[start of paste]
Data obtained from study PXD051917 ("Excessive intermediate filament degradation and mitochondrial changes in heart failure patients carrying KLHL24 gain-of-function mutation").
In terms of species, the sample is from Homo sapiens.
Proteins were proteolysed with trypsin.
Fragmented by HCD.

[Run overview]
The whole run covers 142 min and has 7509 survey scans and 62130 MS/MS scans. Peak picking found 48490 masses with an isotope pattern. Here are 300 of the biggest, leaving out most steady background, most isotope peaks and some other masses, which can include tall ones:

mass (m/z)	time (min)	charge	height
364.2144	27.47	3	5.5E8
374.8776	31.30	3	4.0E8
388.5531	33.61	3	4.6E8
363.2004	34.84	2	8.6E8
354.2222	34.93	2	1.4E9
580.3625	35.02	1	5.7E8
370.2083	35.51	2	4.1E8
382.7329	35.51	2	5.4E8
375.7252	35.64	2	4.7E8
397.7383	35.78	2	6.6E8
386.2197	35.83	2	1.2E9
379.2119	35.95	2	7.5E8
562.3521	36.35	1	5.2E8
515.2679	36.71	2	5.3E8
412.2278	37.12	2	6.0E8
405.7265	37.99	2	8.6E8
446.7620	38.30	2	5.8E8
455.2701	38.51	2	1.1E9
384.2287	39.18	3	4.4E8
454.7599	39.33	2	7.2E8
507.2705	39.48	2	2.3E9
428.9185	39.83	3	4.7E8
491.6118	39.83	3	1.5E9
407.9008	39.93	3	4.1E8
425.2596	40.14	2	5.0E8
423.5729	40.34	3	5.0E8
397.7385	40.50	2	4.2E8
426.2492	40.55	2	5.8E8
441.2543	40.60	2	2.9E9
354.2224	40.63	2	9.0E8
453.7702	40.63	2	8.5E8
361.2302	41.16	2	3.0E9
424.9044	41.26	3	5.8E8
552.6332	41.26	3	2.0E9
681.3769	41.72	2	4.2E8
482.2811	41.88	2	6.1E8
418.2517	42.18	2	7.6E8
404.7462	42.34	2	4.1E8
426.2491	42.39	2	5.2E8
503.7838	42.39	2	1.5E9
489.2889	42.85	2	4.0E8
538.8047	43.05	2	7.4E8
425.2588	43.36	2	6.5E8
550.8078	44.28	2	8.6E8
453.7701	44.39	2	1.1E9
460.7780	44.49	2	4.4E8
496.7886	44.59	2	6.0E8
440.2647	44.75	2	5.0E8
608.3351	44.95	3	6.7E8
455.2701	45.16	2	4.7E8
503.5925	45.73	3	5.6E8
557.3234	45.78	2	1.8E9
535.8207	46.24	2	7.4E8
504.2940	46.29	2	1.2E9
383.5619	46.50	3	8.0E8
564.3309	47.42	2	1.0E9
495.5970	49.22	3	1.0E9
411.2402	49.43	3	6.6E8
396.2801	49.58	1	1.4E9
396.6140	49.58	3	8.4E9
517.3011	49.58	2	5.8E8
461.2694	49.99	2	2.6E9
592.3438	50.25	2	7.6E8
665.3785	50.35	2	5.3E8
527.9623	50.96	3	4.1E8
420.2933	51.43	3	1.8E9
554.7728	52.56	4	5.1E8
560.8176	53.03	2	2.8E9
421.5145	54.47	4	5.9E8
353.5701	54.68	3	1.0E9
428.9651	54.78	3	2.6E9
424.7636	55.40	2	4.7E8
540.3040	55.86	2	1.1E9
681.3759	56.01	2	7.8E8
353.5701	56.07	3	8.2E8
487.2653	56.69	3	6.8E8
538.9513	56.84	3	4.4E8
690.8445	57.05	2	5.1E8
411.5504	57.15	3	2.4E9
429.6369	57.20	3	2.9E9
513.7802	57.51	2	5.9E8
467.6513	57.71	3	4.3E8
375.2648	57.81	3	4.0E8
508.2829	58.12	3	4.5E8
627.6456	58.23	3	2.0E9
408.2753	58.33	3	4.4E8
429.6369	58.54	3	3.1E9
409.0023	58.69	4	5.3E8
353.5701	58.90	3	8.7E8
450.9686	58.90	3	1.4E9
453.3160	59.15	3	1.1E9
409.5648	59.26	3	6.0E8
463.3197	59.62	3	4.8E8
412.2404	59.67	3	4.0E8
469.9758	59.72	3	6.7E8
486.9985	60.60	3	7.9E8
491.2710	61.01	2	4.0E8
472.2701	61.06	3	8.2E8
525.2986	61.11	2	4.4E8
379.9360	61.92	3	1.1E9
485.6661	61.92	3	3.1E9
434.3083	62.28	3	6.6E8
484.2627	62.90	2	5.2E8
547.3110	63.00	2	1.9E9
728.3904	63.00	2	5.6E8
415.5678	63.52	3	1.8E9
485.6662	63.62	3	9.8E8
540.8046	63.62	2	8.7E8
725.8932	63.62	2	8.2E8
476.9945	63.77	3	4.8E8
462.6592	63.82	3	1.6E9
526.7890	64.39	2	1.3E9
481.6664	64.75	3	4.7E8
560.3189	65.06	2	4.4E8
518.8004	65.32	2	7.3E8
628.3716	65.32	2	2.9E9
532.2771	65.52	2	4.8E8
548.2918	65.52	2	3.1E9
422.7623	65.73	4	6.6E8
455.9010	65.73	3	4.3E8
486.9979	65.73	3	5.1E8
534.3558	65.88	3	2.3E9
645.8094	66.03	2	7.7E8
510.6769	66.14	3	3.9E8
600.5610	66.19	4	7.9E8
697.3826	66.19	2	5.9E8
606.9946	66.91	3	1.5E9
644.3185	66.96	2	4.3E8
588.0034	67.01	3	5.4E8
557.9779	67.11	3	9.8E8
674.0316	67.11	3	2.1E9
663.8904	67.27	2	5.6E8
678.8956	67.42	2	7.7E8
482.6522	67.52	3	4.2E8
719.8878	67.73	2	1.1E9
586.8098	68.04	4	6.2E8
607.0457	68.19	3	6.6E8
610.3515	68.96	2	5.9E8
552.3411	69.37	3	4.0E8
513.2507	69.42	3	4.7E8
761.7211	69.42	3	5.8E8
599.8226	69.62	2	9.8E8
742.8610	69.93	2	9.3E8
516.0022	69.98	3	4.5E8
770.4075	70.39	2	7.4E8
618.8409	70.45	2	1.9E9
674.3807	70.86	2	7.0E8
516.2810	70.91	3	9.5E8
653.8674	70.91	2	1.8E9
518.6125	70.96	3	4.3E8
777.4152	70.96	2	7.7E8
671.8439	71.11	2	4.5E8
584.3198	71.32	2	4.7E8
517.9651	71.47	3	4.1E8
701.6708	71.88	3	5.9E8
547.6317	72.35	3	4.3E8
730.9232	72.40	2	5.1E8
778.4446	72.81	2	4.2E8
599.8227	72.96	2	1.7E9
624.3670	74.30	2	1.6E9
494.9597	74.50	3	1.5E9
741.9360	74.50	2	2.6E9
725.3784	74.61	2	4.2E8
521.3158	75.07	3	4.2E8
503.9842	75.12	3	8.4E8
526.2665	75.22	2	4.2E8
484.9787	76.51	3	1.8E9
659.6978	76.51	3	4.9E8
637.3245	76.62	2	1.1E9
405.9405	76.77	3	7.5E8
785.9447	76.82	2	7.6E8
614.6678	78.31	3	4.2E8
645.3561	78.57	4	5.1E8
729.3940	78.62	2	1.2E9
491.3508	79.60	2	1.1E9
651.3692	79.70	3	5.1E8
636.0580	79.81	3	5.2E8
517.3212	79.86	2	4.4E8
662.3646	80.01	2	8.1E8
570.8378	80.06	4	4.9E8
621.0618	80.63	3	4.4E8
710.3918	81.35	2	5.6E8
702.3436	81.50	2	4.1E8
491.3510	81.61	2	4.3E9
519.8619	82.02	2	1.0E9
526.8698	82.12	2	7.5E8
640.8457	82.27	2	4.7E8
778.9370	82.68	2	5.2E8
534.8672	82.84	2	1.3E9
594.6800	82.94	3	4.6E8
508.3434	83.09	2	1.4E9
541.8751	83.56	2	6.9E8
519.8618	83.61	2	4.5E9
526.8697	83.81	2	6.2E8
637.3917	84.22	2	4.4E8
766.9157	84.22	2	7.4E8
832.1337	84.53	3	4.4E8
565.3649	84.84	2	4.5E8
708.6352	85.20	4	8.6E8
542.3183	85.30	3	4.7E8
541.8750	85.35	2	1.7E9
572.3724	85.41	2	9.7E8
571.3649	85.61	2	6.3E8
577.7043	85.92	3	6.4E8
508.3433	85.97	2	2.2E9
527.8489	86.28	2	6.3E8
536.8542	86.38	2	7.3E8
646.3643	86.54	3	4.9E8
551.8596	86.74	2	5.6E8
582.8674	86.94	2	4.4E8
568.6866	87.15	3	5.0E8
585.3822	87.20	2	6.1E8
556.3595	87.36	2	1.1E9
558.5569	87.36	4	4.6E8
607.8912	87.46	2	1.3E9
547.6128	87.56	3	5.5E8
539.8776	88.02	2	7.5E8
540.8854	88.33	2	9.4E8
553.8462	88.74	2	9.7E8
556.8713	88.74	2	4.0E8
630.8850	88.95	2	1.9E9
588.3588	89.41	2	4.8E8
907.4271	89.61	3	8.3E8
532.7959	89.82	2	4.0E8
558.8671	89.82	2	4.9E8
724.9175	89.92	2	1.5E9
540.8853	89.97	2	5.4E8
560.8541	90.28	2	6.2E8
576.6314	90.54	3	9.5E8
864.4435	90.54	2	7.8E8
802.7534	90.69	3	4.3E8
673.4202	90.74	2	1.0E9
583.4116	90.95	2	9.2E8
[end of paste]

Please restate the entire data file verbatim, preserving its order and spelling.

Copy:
Data obtained from study PXD051917 ("Excessive intermediate filament degradation and mitochondrial changes in heart failure patients carrying KLHL24 gain-of-function mutation").
In terms of species, the sample is from Homo sapiens.
Proteins were proteolysed with trypsin.
Fragmented by HCD.

[Run overview]
The whole run covers 142 min and has 7509 survey scans and 62130 MS/MS scans. Peak picking found 48490 masses with an isotope pattern. Here are 300 of the biggest, leaving out most steady background, most isotope peaks and some other masses, which can include tall ones:

mass (m/z)	time (min)	charge	height
364.2144	27.47	3	5.5E8
374.8776	31.30	3	4.0E8
388.5531	33.61	3	4.6E8
363.2004	34.84	2	8.6E8
354.2222	34.93	2	1.4E9
580.3625	35.02	1	5.7E8
370.2083	35.51	2	4.1E8
382.7329	35.51	2	5.4E8
375.7252	35.64	2	4.7E8
397.7383	35.78	2	6.6E8
386.2197	35.83	2	1.2E9
379.2119	35.95	2	7.5E8
562.3521	36.35	1	5.2E8
515.2679	36.71	2	5.3E8
412.2278	37.12	2	6.0E8
405.7265	37.99	2	8.6E8
446.7620	38.30	2	5.8E8
455.2701	38.51	2	1.1E9
384.2287	39.18	3	4.4E8
454.7599	39.33	2	7.2E8
507.2705	39.48	2	2.3E9
428.9185	39.83	3	4.7E8
491.6118	39.83	3	1.5E9
407.9008	39.93	3	4.1E8
425.2596	40.14	2	5.0E8
423.5729	40.34	3	5.0E8
397.7385	40.50	2	4.2E8
426.2492	40.55	2	5.8E8
441.2543	40.60	2	2.9E9
354.2224	40.63	2	9.0E8
453.7702	40.63	2	8.5E8
361.2302	41.16	2	3.0E9
424.9044	41.26	3	5.8E8
552.6332	41.26	3	2.0E9
681.3769	41.72	2	4.2E8
482.2811	41.88	2	6.1E8
418.2517	42.18	2	7.6E8
404.7462	42.34	2	4.1E8
426.2491	42.39	2	5.2E8
503.7838	42.39	2	1.5E9
489.2889	42.85	2	4.0E8
538.8047	43.05	2	7.4E8
425.2588	43.36	2	6.5E8
550.8078	44.28	2	8.6E8
453.7701	44.39	2	1.1E9
460.7780	44.49	2	4.4E8
496.7886	44.59	2	6.0E8
440.2647	44.75	2	5.0E8
608.3351	44.95	3	6.7E8
455.2701	45.16	2	4.7E8
503.5925	45.73	3	5.6E8
557.3234	45.78	2	1.8E9
535.8207	46.24	2	7.4E8
504.2940	46.29	2	1.2E9
383.5619	46.50	3	8.0E8
564.3309	47.42	2	1.0E9
495.5970	49.22	3	1.0E9
411.2402	49.43	3	6.6E8
396.2801	49.58	1	1.4E9
396.6140	49.58	3	8.4E9
517.3011	49.58	2	5.8E8
461.2694	49.99	2	2.6E9
592.3438	50.25	2	7.6E8
665.3785	50.35	2	5.3E8
527.9623	50.96	3	4.1E8
420.2933	51.43	3	1.8E9
554.7728	52.56	4	5.1E8
560.8176	53.03	2	2.8E9
421.5145	54.47	4	5.9E8
353.5701	54.68	3	1.0E9
428.9651	54.78	3	2.6E9
424.7636	55.40	2	4.7E8
540.3040	55.86	2	1.1E9
681.3759	56.01	2	7.8E8
353.5701	56.07	3	8.2E8
487.2653	56.69	3	6.8E8
538.9513	56.84	3	4.4E8
690.8445	57.05	2	5.1E8
411.5504	57.15	3	2.4E9
429.6369	57.20	3	2.9E9
513.7802	57.51	2	5.9E8
467.6513	57.71	3	4.3E8
375.2648	57.81	3	4.0E8
508.2829	58.12	3	4.5E8
627.6456	58.23	3	2.0E9
408.2753	58.33	3	4.4E8
429.6369	58.54	3	3.1E9
409.0023	58.69	4	5.3E8
353.5701	58.90	3	8.7E8
450.9686	58.90	3	1.4E9
453.3160	59.15	3	1.1E9
409.5648	59.26	3	6.0E8
463.3197	59.62	3	4.8E8
412.2404	59.67	3	4.0E8
469.9758	59.72	3	6.7E8
486.9985	60.60	3	7.9E8
491.2710	61.01	2	4.0E8
472.2701	61.06	3	8.2E8
525.2986	61.11	2	4.4E8
379.9360	61.92	3	1.1E9
485.6661	61.92	3	3.1E9
434.3083	62.28	3	6.6E8
484.2627	62.90	2	5.2E8
547.3110	63.00	2	1.9E9
728.3904	63.00	2	5.6E8
415.5678	63.52	3	1.8E9
485.6662	63.62	3	9.8E8
540.8046	63.62	2	8.7E8
725.8932	63.62	2	8.2E8
476.9945	63.77	3	4.8E8
462.6592	63.82	3	1.6E9
526.7890	64.39	2	1.3E9
481.6664	64.75	3	4.7E8
560.3189	65.06	2	4.4E8
518.8004	65.32	2	7.3E8
628.3716	65.32	2	2.9E9
532.2771	65.52	2	4.8E8
548.2918	65.52	2	3.1E9
422.7623	65.73	4	6.6E8
455.9010	65.73	3	4.3E8
486.9979	65.73	3	5.1E8
534.3558	65.88	3	2.3E9
645.8094	66.03	2	7.7E8
510.6769	66.14	3	3.9E8
600.5610	66.19	4	7.9E8
697.3826	66.19	2	5.9E8
606.9946	66.91	3	1.5E9
644.3185	66.96	2	4.3E8
588.0034	67.01	3	5.4E8
557.9779	67.11	3	9.8E8
674.0316	67.11	3	2.1E9
663.8904	67.27	2	5.6E8
678.8956	67.42	2	7.7E8
482.6522	67.52	3	4.2E8
719.8878	67.73	2	1.1E9
586.8098	68.04	4	6.2E8
607.0457	68.19	3	6.6E8
610.3515	68.96	2	5.9E8
552.3411	69.37	3	4.0E8
513.2507	69.42	3	4.7E8
761.7211	69.42	3	5.8E8
599.8226	69.62	2	9.8E8
742.8610	69.93	2	9.3E8
516.0022	69.98	3	4.5E8
770.4075	70.39	2	7.4E8
618.8409	70.45	2	1.9E9
674.3807	70.86	2	7.0E8
516.2810	70.91	3	9.5E8
653.8674	70.91	2	1.8E9
518.6125	70.96	3	4.3E8
777.4152	70.96	2	7.7E8
671.8439	71.11	2	4.5E8
584.3198	71.32	2	4.7E8
517.9651	71.47	3	4.1E8
701.6708	71.88	3	5.9E8
547.6317	72.35	3	4.3E8
730.9232	72.40	2	5.1E8
778.4446	72.81	2	4.2E8
599.8227	72.96	2	1.7E9
624.3670	74.30	2	1.6E9
494.9597	74.50	3	1.5E9
741.9360	74.50	2	2.6E9
725.3784	74.61	2	4.2E8
521.3158	75.07	3	4.2E8
503.9842	75.12	3	8.4E8
526.2665	75.22	2	4.2E8
484.9787	76.51	3	1.8E9
659.6978	76.51	3	4.9E8
637.3245	76.62	2	1.1E9
405.9405	76.77	3	7.5E8
785.9447	76.82	2	7.6E8
614.6678	78.31	3	4.2E8
645.3561	78.57	4	5.1E8
729.3940	78.62	2	1.2E9
491.3508	79.60	2	1.1E9
651.3692	79.70	3	5.1E8
636.0580	79.81	3	5.2E8
517.3212	79.86	2	4.4E8
662.3646	80.01	2	8.1E8
570.8378	80.06	4	4.9E8
621.0618	80.63	3	4.4E8
710.3918	81.35	2	5.6E8
702.3436	81.50	2	4.1E8
491.3510	81.61	2	4.3E9
519.8619	82.02	2	1.0E9
526.8698	82.12	2	7.5E8
640.8457	82.27	2	4.7E8
778.9370	82.68	2	5.2E8
534.8672	82.84	2	1.3E9
594.6800	82.94	3	4.6E8
508.3434	83.09	2	1.4E9
541.8751	83.56	2	6.9E8
519.8618	83.61	2	4.5E9
526.8697	83.81	2	6.2E8
637.3917	84.22	2	4.4E8
766.9157	84.22	2	7.4E8
832.1337	84.53	3	4.4E8
565.3649	84.84	2	4.5E8
708.6352	85.20	4	8.6E8
542.3183	85.30	3	4.7E8
541.8750	85.35	2	1.7E9
572.3724	85.41	2	9.7E8
571.3649	85.61	2	6.3E8
577.7043	85.92	3	6.4E8
508.3433	85.97	2	2.2E9
527.8489	86.28	2	6.3E8
536.8542	86.38	2	7.3E8
646.3643	86.54	3	4.9E8
551.8596	86.74	2	5.6E8
582.8674	86.94	2	4.4E8
568.6866	87.15	3	5.0E8
585.3822	87.20	2	6.1E8
556.3595	87.36	2	1.1E9
558.5569	87.36	4	4.6E8
607.8912	87.46	2	1.3E9
547.6128	87.56	3	5.5E8
539.8776	88.02	2	7.5E8
540.8854	88.33	2	9.4E8
553.8462	88.74	2	9.7E8
556.8713	88.74	2	4.0E8
630.8850	88.95	2	1.9E9
588.3588	89.41	2	4.8E8
907.4271	89.61	3	8.3E8
532.7959	89.82	2	4.0E8
558.8671	89.82	2	4.9E8
724.9175	89.92	2	1.5E9
540.8853	89.97	2	5.4E8
560.8541	90.28	2	6.2E8
576.6314	90.54	3	9.5E8
864.4435	90.54	2	7.8E8
802.7534	90.69	3	4.3E8
673.4202	90.74	2	1.0E9
583.4116	90.95	2	9.2E8